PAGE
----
by Al Sacco

India Turns Its Back on One Laptop Per Child

Jul 26, 20062 mins
IT Leadership

India has decided not to participate in Nicholas Negroponte’s One Laptop Per Child (OLPC) initiative, which was organized to provide children and educators in developing countries with a simple-to-use computer that would cost around $100, The Hindu reports.

India’s Human Resource Development (HRD) Ministry called Negroponte’s project “paedagogically suspect,” and said its money would be better spent on secondary education, according to The Hindu.

“The case for giving a computer to every single [person] is paedagogically suspect,” wrote Education Secretary Sudeep Banerjee in a letter to India’s planning commission, according to The Hindu. “It may actually be detrimental to the growth of creative and analytical abilities of the child.

“We cannot visualize a situation for decades when we can go beyond the pilot stage. We need classrooms and teachers more urgently than fancy tools,” Banerjee said, according to The Hindu.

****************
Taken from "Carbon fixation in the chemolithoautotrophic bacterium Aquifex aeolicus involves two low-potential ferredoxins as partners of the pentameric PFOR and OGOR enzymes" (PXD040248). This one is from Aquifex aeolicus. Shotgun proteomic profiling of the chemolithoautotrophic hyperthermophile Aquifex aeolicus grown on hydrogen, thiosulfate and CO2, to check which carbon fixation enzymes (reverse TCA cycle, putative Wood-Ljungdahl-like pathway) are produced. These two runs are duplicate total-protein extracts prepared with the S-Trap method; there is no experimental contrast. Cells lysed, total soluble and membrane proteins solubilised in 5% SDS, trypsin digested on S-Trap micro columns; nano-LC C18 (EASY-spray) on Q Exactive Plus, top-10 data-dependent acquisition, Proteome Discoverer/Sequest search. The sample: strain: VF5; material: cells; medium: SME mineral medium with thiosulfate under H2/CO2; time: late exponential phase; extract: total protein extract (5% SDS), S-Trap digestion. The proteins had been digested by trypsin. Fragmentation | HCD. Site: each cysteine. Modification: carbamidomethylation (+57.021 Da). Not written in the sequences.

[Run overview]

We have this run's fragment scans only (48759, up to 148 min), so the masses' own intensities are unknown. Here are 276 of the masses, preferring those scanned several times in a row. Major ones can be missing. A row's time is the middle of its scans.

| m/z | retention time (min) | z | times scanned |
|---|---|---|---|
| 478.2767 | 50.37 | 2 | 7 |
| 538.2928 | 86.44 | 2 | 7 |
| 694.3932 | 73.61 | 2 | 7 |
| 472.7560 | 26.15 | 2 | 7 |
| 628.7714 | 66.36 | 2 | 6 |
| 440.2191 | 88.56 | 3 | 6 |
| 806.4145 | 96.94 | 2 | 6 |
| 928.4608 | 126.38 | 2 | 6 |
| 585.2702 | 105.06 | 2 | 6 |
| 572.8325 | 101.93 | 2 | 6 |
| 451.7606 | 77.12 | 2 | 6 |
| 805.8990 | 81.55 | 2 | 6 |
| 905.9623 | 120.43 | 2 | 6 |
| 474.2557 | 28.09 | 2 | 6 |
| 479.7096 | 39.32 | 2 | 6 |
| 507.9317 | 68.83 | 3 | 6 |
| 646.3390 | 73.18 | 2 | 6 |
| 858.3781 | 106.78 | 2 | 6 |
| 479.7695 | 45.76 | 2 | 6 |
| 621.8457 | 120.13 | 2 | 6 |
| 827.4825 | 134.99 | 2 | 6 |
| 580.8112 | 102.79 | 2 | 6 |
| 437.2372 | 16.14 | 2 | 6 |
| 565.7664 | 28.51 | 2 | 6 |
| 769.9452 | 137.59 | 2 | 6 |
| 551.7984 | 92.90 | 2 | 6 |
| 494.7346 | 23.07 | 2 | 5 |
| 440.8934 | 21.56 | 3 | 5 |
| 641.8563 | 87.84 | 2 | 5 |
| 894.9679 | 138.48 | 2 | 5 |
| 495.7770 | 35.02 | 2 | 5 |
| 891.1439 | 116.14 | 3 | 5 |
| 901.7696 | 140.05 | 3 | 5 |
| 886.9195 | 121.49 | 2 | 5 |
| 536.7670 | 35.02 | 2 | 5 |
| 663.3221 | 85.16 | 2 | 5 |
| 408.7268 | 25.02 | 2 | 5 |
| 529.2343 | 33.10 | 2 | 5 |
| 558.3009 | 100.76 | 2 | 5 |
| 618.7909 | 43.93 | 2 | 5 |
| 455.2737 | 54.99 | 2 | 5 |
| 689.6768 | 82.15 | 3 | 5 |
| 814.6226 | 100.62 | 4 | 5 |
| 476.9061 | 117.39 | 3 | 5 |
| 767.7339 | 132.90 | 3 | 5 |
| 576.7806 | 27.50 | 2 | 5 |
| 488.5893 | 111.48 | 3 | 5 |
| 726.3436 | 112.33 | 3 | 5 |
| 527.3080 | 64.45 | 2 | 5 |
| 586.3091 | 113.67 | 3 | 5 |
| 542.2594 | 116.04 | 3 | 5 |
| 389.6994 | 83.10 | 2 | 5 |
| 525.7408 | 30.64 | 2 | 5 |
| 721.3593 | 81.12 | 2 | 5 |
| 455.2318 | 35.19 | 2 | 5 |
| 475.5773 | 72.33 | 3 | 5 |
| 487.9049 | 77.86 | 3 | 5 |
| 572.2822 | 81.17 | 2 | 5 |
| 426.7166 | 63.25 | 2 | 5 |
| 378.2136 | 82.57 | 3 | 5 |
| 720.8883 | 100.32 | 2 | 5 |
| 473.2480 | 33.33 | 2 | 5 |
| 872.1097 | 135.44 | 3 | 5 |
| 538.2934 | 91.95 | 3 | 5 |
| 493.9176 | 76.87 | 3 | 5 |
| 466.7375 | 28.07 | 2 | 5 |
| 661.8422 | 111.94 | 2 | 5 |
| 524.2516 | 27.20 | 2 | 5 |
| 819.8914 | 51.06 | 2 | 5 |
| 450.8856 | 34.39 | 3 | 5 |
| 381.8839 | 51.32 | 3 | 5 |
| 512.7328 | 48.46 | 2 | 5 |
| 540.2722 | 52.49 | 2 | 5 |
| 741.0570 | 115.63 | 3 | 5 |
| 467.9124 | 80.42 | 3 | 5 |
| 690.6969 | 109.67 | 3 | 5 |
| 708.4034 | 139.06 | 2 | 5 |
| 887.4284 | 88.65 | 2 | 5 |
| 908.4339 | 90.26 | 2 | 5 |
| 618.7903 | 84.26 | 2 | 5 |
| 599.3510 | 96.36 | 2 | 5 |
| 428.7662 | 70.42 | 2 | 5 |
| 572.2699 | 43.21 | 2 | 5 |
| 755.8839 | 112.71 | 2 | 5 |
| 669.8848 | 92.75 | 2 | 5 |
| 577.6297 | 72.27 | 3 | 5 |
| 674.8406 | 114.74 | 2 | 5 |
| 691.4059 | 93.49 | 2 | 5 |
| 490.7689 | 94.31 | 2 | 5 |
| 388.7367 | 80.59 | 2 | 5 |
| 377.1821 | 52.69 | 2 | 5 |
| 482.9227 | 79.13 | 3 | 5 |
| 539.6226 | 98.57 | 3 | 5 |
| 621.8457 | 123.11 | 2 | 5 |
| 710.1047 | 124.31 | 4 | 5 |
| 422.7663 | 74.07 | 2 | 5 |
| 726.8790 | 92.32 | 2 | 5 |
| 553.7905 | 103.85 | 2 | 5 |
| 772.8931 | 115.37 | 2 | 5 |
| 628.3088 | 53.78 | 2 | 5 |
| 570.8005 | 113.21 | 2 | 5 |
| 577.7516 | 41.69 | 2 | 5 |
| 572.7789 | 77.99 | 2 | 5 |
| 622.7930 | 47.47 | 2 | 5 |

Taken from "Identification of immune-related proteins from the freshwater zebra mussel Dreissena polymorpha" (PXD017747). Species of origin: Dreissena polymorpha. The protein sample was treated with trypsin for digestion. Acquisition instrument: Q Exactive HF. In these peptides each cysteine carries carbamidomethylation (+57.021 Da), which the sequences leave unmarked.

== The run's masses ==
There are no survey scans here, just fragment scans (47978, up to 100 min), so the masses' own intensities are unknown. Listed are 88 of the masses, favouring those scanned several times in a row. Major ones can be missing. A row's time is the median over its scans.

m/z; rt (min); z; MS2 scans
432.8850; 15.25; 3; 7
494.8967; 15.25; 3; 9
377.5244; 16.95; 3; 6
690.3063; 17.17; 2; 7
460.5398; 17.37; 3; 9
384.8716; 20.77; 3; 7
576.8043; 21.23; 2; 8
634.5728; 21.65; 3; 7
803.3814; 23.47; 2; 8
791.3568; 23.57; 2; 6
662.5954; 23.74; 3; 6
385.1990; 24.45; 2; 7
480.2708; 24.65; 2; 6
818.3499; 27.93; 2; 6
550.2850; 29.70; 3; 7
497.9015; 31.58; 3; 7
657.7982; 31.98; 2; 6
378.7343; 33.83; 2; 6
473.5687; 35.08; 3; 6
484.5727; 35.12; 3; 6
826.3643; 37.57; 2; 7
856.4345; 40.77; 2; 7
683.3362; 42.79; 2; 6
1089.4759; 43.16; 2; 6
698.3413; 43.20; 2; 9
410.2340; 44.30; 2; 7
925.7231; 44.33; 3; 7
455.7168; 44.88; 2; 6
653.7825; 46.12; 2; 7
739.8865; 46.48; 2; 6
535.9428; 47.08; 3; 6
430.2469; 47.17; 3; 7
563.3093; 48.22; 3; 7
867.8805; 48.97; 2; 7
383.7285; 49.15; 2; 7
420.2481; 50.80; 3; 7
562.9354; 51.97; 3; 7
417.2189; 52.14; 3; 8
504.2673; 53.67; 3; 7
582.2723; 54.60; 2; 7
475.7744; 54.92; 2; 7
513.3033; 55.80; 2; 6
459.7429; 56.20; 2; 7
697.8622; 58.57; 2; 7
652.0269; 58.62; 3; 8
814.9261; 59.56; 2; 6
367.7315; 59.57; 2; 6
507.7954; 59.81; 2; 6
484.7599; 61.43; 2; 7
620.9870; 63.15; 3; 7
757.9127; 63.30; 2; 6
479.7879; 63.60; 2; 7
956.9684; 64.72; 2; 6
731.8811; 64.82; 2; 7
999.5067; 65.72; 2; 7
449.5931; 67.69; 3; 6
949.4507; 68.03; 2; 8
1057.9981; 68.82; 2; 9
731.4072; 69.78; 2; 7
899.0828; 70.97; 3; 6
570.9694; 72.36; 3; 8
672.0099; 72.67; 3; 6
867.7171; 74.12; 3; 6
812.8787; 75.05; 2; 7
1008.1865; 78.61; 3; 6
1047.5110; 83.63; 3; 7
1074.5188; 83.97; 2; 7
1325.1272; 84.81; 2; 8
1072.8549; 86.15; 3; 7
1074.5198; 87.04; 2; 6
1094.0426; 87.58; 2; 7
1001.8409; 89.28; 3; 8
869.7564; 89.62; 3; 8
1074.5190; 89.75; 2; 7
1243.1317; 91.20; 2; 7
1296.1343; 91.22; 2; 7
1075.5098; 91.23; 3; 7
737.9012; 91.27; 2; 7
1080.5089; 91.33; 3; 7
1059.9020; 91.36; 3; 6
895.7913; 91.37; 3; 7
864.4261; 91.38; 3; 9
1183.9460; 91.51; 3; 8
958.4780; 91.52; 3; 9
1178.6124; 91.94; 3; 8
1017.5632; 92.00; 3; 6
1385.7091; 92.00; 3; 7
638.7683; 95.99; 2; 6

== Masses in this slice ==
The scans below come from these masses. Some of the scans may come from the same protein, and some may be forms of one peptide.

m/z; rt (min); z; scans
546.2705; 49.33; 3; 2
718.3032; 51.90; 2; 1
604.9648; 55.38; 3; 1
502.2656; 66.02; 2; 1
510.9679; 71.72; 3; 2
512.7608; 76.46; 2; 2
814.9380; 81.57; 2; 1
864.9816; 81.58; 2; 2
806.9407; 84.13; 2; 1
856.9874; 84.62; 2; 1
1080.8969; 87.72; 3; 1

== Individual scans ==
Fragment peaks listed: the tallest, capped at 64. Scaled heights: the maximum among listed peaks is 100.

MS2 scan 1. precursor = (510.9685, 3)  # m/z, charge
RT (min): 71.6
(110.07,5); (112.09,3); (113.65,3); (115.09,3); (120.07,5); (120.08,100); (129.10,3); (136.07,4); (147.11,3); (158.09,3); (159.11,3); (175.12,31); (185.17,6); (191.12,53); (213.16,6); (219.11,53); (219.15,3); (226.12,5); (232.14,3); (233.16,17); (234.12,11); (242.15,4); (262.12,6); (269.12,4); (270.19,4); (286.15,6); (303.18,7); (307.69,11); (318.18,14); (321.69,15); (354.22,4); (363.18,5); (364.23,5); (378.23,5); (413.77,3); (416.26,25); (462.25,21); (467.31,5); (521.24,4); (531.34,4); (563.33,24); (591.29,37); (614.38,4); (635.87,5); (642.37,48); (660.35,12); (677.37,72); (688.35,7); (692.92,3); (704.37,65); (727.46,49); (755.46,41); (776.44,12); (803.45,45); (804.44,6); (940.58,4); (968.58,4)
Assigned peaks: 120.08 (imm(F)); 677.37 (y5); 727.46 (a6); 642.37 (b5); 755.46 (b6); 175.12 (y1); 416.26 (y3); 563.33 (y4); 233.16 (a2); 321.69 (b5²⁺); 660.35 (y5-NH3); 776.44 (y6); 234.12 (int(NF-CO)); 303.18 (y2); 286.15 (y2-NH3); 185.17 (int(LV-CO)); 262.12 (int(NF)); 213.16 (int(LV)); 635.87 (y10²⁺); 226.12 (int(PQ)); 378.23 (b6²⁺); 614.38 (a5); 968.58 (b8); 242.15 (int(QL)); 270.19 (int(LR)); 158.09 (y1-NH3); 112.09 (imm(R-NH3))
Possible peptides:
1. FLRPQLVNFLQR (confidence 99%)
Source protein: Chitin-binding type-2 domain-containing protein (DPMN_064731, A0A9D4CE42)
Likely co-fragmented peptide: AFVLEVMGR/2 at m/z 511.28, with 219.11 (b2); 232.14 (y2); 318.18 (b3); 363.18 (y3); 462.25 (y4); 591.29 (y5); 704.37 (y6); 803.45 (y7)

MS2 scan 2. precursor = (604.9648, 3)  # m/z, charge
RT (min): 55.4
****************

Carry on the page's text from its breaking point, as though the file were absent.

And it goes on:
OLPC’s success depends largely on its adoption in large countries that would place equally large orders for Negroponte’s machines, and India’s decision could represent a major blow to the initiative.

Negroponte and his team had originally planned to make the machines available by the beginning of 2007, but it will not begin assembling and shipping units until some 5 million to 10 million computers are ordered and paid for, according to The Register.

Such big-name firms as AMD, Google and Red Hat have expressed their support of the program, and China, India, Brazil, Egypt and Thailand were among a handful of countries that originally said they were interested in procuring machines, The Register reports.

“We do not think that the idea of Prof. Negroponte is mature enough to be taken seriously at this stage, and no major country is presently following this,”  Banerjee said, according to The Hindu. “Even inside America, there is not much enthusiasm about this.”